Training in Biomedical Imaging Instrumentation

About Us

The Stanford Department of Radiology’s predoctoral program in Training in Biomedical Imaging Instrumentation (TBI2) trains the future leaders in the medical imaging sciences.

Pelc and Butts Pauly

Led by Program Director Norbert Pelc, ScD, and Co-Director Kim Butts Pauly, PhD, our program provides a unique focus on technology development for disease diagnosis and characterization as well as therapy planning and assessment in the following areas:

  • hardware and software (including image reconstruction) of acquisition modalities (MR, radionuclide, ultrasound, X-ray, optical, and CT imaging);
  • quantitative image analysis and display;
  • hybrid systems (X-ray and MR; PET and MR);
  • imaging and therapy combined (e.g., MR and focused ultrasound or radiotherapy).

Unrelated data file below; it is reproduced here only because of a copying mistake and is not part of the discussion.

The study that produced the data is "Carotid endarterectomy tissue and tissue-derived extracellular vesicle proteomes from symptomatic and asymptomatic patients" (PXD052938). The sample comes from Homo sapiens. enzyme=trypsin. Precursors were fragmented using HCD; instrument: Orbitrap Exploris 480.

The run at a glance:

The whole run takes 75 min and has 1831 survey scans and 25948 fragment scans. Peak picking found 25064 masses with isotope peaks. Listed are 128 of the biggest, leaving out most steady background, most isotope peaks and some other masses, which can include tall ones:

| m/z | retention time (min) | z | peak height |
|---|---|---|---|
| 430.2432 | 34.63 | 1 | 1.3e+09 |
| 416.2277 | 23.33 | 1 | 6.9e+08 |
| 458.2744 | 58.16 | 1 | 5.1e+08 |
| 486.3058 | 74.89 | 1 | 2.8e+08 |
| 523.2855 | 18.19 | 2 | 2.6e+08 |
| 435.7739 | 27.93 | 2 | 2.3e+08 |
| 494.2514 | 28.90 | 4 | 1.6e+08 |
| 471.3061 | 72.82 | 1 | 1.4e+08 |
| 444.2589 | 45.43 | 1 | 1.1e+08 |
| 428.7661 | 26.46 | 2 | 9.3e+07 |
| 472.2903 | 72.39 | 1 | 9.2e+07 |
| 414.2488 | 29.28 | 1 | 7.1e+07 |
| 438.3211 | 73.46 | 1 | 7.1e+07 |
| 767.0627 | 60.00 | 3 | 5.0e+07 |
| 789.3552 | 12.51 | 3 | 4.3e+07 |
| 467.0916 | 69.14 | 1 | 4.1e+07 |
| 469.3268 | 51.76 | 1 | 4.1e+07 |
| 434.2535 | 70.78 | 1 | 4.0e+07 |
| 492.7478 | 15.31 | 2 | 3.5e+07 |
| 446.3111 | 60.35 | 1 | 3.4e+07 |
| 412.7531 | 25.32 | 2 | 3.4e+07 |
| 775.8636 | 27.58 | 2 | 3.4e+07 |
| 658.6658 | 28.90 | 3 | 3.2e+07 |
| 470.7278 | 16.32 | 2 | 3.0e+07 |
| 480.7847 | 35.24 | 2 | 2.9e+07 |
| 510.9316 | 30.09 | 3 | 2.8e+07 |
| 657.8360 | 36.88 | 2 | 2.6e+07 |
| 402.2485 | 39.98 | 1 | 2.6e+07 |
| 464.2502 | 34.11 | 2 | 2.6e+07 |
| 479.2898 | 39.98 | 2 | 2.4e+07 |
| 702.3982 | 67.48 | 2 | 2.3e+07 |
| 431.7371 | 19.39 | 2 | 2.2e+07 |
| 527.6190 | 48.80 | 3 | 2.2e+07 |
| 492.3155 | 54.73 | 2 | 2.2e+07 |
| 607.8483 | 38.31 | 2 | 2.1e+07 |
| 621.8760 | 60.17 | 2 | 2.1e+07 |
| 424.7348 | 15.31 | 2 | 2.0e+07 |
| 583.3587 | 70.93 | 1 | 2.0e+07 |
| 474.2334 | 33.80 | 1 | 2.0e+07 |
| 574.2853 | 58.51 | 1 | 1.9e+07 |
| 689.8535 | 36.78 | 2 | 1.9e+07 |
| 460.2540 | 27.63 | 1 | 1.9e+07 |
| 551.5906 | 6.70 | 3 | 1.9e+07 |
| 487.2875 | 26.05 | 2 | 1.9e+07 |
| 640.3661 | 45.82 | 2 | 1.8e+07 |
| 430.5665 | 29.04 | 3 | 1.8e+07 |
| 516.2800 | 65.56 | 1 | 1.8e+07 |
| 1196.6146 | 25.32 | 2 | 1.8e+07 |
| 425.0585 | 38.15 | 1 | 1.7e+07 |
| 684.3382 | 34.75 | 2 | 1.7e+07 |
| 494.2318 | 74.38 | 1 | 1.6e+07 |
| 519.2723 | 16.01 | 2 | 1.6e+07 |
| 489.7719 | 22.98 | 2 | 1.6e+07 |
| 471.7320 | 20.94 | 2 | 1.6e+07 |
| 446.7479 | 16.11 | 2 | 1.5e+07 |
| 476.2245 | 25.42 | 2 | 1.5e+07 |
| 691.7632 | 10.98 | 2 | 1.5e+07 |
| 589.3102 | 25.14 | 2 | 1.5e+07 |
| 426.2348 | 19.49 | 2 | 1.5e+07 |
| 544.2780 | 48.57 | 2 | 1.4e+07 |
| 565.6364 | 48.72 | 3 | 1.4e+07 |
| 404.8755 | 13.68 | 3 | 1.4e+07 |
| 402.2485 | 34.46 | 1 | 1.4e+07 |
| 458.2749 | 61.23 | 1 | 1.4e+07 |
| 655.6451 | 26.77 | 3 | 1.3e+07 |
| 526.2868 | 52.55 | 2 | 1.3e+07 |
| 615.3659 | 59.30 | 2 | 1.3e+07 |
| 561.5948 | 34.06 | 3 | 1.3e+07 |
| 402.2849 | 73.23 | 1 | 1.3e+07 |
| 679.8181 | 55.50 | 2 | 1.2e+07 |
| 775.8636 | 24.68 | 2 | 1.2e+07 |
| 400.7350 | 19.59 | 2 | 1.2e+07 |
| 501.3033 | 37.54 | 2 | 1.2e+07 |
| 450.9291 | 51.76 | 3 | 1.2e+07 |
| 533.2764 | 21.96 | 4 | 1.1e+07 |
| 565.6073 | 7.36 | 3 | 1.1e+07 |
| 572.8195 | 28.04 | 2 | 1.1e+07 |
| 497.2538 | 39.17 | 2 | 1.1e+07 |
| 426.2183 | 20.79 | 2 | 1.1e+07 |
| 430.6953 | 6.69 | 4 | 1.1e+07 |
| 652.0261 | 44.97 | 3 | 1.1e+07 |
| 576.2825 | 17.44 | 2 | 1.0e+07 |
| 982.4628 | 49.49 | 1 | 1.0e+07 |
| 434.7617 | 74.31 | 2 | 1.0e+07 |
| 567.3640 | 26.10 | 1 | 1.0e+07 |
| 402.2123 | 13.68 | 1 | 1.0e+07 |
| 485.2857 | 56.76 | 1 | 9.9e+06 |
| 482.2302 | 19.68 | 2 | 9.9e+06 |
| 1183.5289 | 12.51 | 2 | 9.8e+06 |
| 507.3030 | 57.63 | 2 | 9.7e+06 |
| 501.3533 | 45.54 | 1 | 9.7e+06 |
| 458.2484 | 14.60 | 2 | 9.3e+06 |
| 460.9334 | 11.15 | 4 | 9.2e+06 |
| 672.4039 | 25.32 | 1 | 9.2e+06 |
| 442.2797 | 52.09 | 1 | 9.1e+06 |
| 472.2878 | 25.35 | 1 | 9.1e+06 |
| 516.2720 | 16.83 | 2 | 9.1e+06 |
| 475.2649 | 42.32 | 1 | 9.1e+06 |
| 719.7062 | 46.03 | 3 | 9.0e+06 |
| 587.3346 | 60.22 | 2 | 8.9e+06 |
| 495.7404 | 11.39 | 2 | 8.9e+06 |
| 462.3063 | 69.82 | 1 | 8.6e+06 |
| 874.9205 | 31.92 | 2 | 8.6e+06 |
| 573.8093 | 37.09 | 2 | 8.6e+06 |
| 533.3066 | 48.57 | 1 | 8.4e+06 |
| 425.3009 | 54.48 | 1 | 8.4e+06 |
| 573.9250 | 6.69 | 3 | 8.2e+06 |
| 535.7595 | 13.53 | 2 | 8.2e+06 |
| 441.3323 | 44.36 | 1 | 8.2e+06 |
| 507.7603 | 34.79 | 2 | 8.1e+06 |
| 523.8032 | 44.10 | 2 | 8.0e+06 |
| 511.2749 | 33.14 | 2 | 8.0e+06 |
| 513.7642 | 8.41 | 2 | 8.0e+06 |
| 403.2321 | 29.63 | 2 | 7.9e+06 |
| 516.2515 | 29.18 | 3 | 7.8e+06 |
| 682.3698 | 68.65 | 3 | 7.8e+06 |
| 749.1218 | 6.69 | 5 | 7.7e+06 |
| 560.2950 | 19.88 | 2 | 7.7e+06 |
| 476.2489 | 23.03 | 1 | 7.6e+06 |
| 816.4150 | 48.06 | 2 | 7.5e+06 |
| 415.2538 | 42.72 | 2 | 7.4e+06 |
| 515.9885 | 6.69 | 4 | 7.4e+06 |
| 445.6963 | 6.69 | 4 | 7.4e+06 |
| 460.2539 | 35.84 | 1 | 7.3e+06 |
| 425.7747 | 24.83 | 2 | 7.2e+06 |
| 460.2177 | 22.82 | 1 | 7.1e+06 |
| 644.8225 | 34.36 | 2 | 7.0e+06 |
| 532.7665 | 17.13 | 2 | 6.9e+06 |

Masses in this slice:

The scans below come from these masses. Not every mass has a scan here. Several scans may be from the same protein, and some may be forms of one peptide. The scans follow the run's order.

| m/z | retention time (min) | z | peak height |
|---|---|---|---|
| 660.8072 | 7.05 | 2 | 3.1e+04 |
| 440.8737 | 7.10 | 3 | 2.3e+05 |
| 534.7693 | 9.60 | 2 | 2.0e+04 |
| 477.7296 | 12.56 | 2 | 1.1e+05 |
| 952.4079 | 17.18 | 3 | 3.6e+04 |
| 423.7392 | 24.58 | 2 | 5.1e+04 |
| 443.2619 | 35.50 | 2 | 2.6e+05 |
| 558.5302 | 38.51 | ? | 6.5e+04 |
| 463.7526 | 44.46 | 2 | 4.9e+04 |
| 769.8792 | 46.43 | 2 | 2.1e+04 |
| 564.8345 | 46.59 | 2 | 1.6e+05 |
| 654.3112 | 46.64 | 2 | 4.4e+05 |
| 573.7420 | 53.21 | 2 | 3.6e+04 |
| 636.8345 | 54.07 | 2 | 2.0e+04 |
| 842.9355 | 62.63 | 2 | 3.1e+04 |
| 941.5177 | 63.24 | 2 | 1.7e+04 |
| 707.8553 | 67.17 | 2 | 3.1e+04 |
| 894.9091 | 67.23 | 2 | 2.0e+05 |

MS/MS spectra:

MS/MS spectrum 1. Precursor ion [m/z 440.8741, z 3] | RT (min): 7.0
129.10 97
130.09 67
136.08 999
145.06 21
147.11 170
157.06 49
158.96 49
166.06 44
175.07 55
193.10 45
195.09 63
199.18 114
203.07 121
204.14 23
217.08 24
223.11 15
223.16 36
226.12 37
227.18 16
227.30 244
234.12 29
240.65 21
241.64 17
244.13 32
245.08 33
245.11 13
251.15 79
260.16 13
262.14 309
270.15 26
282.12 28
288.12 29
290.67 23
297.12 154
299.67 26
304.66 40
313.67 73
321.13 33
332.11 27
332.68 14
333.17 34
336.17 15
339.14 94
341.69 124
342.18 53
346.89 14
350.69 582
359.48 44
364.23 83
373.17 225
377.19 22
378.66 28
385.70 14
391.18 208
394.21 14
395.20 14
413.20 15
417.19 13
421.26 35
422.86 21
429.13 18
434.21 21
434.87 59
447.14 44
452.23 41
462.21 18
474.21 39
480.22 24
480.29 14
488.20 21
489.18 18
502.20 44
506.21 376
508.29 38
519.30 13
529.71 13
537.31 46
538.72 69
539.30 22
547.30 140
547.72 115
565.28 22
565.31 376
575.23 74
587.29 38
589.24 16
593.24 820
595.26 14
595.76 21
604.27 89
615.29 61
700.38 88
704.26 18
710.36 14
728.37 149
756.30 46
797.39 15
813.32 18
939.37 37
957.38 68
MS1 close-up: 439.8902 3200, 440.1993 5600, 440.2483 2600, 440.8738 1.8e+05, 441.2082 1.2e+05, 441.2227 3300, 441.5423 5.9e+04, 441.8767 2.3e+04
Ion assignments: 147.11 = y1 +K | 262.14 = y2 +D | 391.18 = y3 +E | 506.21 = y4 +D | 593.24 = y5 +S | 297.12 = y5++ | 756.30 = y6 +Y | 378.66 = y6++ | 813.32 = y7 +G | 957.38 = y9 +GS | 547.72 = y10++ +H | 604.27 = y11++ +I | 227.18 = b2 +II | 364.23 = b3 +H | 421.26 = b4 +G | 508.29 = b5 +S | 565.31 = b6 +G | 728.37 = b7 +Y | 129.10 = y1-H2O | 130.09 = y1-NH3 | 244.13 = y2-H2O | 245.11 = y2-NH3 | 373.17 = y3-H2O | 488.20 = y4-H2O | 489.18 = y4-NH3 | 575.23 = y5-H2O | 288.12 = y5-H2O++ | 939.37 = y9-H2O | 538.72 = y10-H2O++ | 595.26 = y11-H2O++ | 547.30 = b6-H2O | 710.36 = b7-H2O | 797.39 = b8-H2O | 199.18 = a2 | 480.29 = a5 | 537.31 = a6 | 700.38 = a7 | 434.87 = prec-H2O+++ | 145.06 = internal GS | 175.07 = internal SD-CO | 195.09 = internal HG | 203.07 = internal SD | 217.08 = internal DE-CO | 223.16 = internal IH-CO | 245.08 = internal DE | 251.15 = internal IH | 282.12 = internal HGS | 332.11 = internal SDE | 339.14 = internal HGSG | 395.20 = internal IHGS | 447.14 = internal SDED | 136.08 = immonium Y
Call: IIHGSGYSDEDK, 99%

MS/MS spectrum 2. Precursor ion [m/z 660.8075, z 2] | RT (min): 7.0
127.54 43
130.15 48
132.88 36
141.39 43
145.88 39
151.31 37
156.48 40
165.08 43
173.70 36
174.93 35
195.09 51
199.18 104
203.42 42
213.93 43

Students come from all over the United States and abroad to train with our distinctive faculty from the Departments of Radiology, Electrical Engineering, Bioengineering, Radiation Oncology, Pediatrics, and Medicine.

Funded by the National Institute of Biomedical Imaging and Bioengineering (NIBIB), our program offers trainees the choice to complete one of seven degrees while participating in outstanding research, coursework, internship, and leadership opportunities.

Trainees will also have access to our exceptional imaging facilities, including the Richard M. Lucas Center for Imaging in the Department of Radiology, as well as additional research space in more than 10 other buildings throughout the School of Medicine.

Biomedical Environment

In addition, our Program provides unique collaborations with the Bio-X Program, the Center for Biomedical Imaging at Stanford (CBIS), the Molecular Imaging Program at Stanford (MIPS), the Radiological Sciences Laboratory (RSL), and the Integrative Biomedical Imaging Informatics at Stanford (IBIIS).

Trainees completing our Stanford Radiology Training Program in Biomedical Imaging assume leadership positions across the nation and have a major impact on the imaging community well beyond Stanford.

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